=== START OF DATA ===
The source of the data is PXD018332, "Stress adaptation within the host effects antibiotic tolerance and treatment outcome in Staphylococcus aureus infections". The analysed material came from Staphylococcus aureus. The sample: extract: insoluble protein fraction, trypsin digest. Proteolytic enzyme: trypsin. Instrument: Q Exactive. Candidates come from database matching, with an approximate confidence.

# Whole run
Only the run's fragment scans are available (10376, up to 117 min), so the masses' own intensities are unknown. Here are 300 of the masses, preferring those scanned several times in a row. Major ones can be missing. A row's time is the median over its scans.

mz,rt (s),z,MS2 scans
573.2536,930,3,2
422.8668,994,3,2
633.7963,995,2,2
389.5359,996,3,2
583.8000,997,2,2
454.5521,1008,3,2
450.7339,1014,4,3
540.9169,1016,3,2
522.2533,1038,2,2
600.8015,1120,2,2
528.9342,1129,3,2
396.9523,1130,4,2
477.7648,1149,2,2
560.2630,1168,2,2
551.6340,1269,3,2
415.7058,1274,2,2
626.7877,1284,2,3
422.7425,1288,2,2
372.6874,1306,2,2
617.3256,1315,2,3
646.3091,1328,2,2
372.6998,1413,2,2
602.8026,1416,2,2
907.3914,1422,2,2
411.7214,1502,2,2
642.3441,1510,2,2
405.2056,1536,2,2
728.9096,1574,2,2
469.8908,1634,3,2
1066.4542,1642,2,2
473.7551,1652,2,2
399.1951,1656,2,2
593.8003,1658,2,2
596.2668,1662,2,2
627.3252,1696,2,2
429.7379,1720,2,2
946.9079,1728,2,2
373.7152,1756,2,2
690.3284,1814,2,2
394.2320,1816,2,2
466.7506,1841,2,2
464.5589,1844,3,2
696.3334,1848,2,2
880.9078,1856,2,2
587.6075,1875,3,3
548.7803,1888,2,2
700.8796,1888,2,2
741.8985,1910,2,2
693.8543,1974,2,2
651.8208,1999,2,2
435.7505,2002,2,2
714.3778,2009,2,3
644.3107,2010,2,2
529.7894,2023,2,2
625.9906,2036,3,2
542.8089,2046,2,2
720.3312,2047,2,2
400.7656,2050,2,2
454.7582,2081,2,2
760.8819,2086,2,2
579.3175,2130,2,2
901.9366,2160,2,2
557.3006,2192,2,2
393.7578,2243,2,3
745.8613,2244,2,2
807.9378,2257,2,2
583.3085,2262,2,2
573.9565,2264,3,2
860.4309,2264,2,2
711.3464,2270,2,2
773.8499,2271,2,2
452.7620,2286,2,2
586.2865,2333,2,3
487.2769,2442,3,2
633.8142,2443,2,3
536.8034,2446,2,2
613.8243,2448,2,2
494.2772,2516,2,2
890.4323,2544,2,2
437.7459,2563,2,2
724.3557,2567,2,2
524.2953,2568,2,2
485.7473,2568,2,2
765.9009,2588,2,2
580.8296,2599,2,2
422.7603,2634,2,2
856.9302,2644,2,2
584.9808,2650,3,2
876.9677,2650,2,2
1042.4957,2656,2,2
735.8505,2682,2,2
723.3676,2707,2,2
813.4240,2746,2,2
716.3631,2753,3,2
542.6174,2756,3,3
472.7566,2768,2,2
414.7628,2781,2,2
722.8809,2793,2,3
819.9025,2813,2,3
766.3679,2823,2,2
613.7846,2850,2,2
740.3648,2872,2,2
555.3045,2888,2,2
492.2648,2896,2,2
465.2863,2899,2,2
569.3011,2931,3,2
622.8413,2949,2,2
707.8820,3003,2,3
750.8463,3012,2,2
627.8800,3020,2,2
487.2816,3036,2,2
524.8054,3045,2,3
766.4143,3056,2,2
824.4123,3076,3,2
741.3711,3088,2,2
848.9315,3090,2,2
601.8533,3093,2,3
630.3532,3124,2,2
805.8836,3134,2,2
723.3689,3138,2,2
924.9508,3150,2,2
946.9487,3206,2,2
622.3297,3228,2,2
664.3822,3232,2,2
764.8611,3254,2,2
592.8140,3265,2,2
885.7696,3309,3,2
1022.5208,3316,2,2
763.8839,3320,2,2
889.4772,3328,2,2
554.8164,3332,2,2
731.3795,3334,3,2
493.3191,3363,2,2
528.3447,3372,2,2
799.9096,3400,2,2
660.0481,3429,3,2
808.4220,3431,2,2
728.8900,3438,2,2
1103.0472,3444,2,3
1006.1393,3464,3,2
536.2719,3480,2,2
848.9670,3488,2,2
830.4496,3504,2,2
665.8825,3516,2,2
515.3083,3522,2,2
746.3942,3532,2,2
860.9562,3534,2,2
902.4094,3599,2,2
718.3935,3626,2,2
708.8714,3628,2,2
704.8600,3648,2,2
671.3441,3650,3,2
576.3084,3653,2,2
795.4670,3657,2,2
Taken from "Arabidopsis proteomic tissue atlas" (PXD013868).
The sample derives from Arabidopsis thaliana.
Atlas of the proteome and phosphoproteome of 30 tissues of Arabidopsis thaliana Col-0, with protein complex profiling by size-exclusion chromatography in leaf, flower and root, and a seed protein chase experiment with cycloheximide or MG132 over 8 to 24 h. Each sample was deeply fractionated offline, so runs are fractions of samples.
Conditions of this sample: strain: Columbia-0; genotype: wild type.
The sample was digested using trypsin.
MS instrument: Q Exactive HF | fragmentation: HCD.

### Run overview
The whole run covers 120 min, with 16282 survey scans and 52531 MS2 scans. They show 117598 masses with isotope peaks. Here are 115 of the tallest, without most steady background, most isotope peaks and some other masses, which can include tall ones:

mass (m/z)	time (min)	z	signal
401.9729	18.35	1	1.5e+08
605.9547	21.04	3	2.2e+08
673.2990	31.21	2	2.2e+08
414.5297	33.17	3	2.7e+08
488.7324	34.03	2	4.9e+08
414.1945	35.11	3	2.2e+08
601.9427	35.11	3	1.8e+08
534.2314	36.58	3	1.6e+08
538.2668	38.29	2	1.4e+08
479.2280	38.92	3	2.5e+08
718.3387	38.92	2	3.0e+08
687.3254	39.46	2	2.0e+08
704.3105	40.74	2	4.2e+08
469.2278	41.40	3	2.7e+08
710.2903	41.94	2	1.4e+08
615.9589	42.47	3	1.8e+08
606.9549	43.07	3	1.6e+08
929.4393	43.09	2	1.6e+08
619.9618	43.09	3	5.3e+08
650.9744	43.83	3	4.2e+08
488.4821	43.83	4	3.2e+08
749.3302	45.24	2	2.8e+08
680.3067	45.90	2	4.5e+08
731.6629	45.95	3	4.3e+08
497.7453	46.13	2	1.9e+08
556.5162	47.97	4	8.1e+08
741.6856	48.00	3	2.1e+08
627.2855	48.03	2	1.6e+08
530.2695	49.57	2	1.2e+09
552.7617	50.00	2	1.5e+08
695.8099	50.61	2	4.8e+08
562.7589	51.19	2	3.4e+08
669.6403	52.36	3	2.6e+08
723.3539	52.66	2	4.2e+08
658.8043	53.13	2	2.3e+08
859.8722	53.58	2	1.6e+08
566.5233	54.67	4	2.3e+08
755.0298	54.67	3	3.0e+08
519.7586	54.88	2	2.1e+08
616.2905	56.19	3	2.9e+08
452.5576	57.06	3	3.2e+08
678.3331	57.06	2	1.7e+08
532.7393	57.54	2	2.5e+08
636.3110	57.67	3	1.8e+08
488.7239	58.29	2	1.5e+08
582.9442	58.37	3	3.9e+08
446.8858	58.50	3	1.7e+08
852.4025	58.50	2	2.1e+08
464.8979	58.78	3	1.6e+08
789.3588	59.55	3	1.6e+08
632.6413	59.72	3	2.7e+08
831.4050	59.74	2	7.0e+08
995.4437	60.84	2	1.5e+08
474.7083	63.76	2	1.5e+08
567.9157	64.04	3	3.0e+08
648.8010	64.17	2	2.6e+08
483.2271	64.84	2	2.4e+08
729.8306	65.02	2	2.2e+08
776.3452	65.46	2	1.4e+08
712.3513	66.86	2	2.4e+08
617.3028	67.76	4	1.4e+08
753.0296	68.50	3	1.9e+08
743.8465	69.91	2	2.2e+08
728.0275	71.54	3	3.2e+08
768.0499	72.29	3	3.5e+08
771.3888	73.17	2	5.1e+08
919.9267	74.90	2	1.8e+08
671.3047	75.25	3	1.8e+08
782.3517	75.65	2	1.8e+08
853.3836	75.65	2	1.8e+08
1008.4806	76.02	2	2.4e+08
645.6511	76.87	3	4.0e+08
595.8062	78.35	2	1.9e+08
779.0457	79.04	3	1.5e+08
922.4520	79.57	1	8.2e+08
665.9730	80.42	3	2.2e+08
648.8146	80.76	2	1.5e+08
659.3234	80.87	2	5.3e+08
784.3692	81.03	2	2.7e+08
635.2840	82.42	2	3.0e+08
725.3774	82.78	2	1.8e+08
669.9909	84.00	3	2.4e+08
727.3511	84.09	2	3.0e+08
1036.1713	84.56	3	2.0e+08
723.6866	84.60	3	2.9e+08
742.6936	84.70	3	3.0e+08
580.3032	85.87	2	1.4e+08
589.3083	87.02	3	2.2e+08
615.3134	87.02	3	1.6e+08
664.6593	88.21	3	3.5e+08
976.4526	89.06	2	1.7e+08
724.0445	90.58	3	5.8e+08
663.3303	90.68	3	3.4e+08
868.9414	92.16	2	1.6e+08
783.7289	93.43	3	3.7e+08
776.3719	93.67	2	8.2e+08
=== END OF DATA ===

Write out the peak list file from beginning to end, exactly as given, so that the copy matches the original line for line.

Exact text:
The source of the data is PXD018332, "Stress adaptation within the host effects antibiotic tolerance and treatment outcome in Staphylococcus aureus infections". The analysed material came from Staphylococcus aureus. The sample: extract: insoluble protein fraction, trypsin digest. Proteolytic enzyme: trypsin. Instrument: Q Exactive. Candidates come from database matching, with an approximate confidence.

# Whole run
Only the run's fragment scans are available (10376, up to 117 min), so the masses' own intensities are unknown. Here are 300 of the masses, preferring those scanned several times in a row. Major ones can be missing. A row's time is the median over its scans.

mz,rt (s),z,MS2 scans
573.2536,930,3,2
422.8668,994,3,2
633.7963,995,2,2
389.5359,996,3,2
583.8000,997,2,2
454.5521,1008,3,2
450.7339,1014,4,3
540.9169,1016,3,2
522.2533,1038,2,2
600.8015,1120,2,2
528.9342,1129,3,2
396.9523,1130,4,2
477.7648,1149,2,2
560.2630,1168,2,2
551.6340,1269,3,2
415.7058,1274,2,2
626.7877,1284,2,3
422.7425,1288,2,2
372.6874,1306,2,2
617.3256,1315,2,3
646.3091,1328,2,2
372.6998,1413,2,2
602.8026,1416,2,2
907.3914,1422,2,2
411.7214,1502,2,2
642.3441,1510,2,2
405.2056,1536,2,2
728.9096,1574,2,2
469.8908,1634,3,2
1066.4542,1642,2,2
473.7551,1652,2,2
399.1951,1656,2,2
593.8003,1658,2,2
596.2668,1662,2,2
627.3252,1696,2,2
429.7379,1720,2,2
946.9079,1728,2,2
373.7152,1756,2,2
690.3284,1814,2,2
394.2320,1816,2,2
466.7506,1841,2,2
464.5589,1844,3,2
696.3334,1848,2,2
880.9078,1856,2,2
587.6075,1875,3,3
548.7803,1888,2,2
700.8796,1888,2,2
741.8985,1910,2,2
693.8543,1974,2,2
651.8208,1999,2,2
435.7505,2002,2,2
714.3778,2009,2,3
644.3107,2010,2,2
529.7894,2023,2,2
625.9906,2036,3,2
542.8089,2046,2,2
720.3312,2047,2,2
400.7656,2050,2,2
454.7582,2081,2,2
760.8819,2086,2,2
579.3175,2130,2,2
901.9366,2160,2,2
557.3006,2192,2,2
393.7578,2243,2,3
745.8613,2244,2,2
807.9378,2257,2,2
583.3085,2262,2,2
573.9565,2264,3,2
860.4309,2264,2,2
711.3464,2270,2,2
773.8499,2271,2,2
452.7620,2286,2,2
586.2865,2333,2,3
487.2769,2442,3,2
633.8142,2443,2,3
536.8034,2446,2,2
613.8243,2448,2,2
494.2772,2516,2,2
890.4323,2544,2,2
437.7459,2563,2,2
724.3557,2567,2,2
524.2953,2568,2,2
485.7473,2568,2,2
765.9009,2588,2,2
580.8296,2599,2,2
422.7603,2634,2,2
856.9302,2644,2,2
584.9808,2650,3,2
876.9677,2650,2,2
1042.4957,2656,2,2
735.8505,2682,2,2
723.3676,2707,2,2
813.4240,2746,2,2
716.3631,2753,3,2
542.6174,2756,3,3
472.7566,2768,2,2
414.7628,2781,2,2
722.8809,2793,2,3
819.9025,2813,2,3
766.3679,2823,2,2
613.7846,2850,2,2
740.3648,2872,2,2
555.3045,2888,2,2
492.2648,2896,2,2
465.2863,2899,2,2
569.3011,2931,3,2
622.8413,2949,2,2
707.8820,3003,2,3
750.8463,3012,2,2
627.8800,3020,2,2
487.2816,3036,2,2
524.8054,3045,2,3
766.4143,3056,2,2
824.4123,3076,3,2
741.3711,3088,2,2
848.9315,3090,2,2
601.8533,3093,2,3
630.3532,3124,2,2
805.8836,3134,2,2
723.3689,3138,2,2
924.9508,3150,2,2
946.9487,3206,2,2
622.3297,3228,2,2
664.3822,3232,2,2
764.8611,3254,2,2
592.8140,3265,2,2
885.7696,3309,3,2
1022.5208,3316,2,2
763.8839,3320,2,2
889.4772,3328,2,2
554.8164,3332,2,2
731.3795,3334,3,2
493.3191,3363,2,2
528.3447,3372,2,2
799.9096,3400,2,2
660.0481,3429,3,2
808.4220,3431,2,2
728.8900,3438,2,2
1103.0472,3444,2,3
1006.1393,3464,3,2
536.2719,3480,2,2
848.9670,3488,2,2
830.4496,3504,2,2
665.8825,3516,2,2
515.3083,3522,2,2
746.3942,3532,2,2
860.9562,3534,2,2
902.4094,3599,2,2
718.3935,3626,2,2
708.8714,3628,2,2
704.8600,3648,2,2
671.3441,3650,3,2
576.3084,3653,2,2
795.4670,3657,2,2
Taken from "Arabidopsis proteomic tissue atlas" (PXD013868).
The sample derives from Arabidopsis thaliana.
Atlas of the proteome and phosphoproteome of 30 tissues of Arabidopsis thaliana Col-0, with protein complex profiling by size-exclusion chromatography in leaf, flower and root, and a seed protein chase experiment with cycloheximide or MG132 over 8 to 24 h. Each sample was deeply fractionated offline, so runs are fractions of samples.
Conditions of this sample: strain: Columbia-0; genotype: wild type.
The sample was digested using trypsin.
MS instrument: Q Exactive HF | fragmentation: HCD.

### Run overview
The whole run covers 120 min, with 16282 survey scans and 52531 MS2 scans. They show 117598 masses with isotope peaks. Here are 115 of the tallest, without most steady background, most isotope peaks and some other masses, which can include tall ones:

mass (m/z)	time (min)	z	signal
401.9729	18.35	1	1.5e+08
605.9547	21.04	3	2.2e+08
673.2990	31.21	2	2.2e+08
414.5297	33.17	3	2.7e+08
488.7324	34.03	2	4.9e+08
414.1945	35.11	3	2.2e+08
601.9427	35.11	3	1.8e+08
534.2314	36.58	3	1.6e+08
538.2668	38.29	2	1.4e+08
479.2280	38.92	3	2.5e+08
718.3387	38.92	2	3.0e+08
687.3254	39.46	2	2.0e+08
704.3105	40.74	2	4.2e+08
469.2278	41.40	3	2.7e+08
710.2903	41.94	2	1.4e+08
615.9589	42.47	3	1.8e+08
606.9549	43.07	3	1.6e+08
929.4393	43.09	2	1.6e+08
619.9618	43.09	3	5.3e+08
650.9744	43.83	3	4.2e+08
488.4821	43.83	4	3.2e+08
749.3302	45.24	2	2.8e+08
680.3067	45.90	2	4.5e+08
731.6629	45.95	3	4.3e+08
497.7453	46.13	2	1.9e+08
556.5162	47.97	4	8.1e+08
741.6856	48.00	3	2.1e+08
627.2855	48.03	2	1.6e+08
530.2695	49.57	2	1.2e+09
552.7617	50.00	2	1.5e+08
695.8099	50.61	2	4.8e+08
562.7589	51.19	2	3.4e+08
669.6403	52.36	3	2.6e+08
723.3539	52.66	2	4.2e+08
658.8043	53.13	2	2.3e+08
859.8722	53.58	2	1.6e+08
566.5233	54.67	4	2.3e+08
755.0298	54.67	3	3.0e+08
519.7586	54.88	2	2.1e+08
616.2905	56.19	3	2.9e+08
452.5576	57.06	3	3.2e+08
678.3331	57.06	2	1.7e+08
532.7393	57.54	2	2.5e+08
636.3110	57.67	3	1.8e+08
488.7239	58.29	2	1.5e+08
582.9442	58.37	3	3.9e+08
446.8858	58.50	3	1.7e+08
852.4025	58.50	2	2.1e+08
464.8979	58.78	3	1.6e+08
789.3588	59.55	3	1.6e+08
632.6413	59.72	3	2.7e+08
831.4050	59.74	2	7.0e+08
995.4437	60.84	2	1.5e+08
474.7083	63.76	2	1.5e+08
567.9157	64.04	3	3.0e+08
648.8010	64.17	2	2.6e+08
483.2271	64.84	2	2.4e+08
729.8306	65.02	2	2.2e+08
776.3452	65.46	2	1.4e+08
712.3513	66.86	2	2.4e+08
617.3028	67.76	4	1.4e+08
753.0296	68.50	3	1.9e+08
743.8465	69.91	2	2.2e+08
728.0275	71.54	3	3.2e+08
768.0499	72.29	3	3.5e+08
771.3888	73.17	2	5.1e+08
919.9267	74.90	2	1.8e+08
671.3047	75.25	3	1.8e+08
782.3517	75.65	2	1.8e+08
853.3836	75.65	2	1.8e+08
1008.4806	76.02	2	2.4e+08
645.6511	76.87	3	4.0e+08
595.8062	78.35	2	1.9e+08
779.0457	79.04	3	1.5e+08
922.4520	79.57	1	8.2e+08
665.9730	80.42	3	2.2e+08
648.8146	80.76	2	1.5e+08
659.3234	80.87	2	5.3e+08
784.3692	81.03	2	2.7e+08
635.2840	82.42	2	3.0e+08
725.3774	82.78	2	1.8e+08
669.9909	84.00	3	2.4e+08
727.3511	84.09	2	3.0e+08
1036.1713	84.56	3	2.0e+08
723.6866	84.60	3	2.9e+08
742.6936	84.70	3	3.0e+08
580.3032	85.87	2	1.4e+08
589.3083	87.02	3	2.2e+08
615.3134	87.02	3	1.6e+08
664.6593	88.21	3	3.5e+08
976.4526	89.06	2	1.7e+08
724.0445	90.58	3	5.8e+08
663.3303	90.68	3	3.4e+08
868.9414	92.16	2	1.6e+08
783.7289	93.43	3	3.7e+08
776.3719	93.67	2	8.2e+08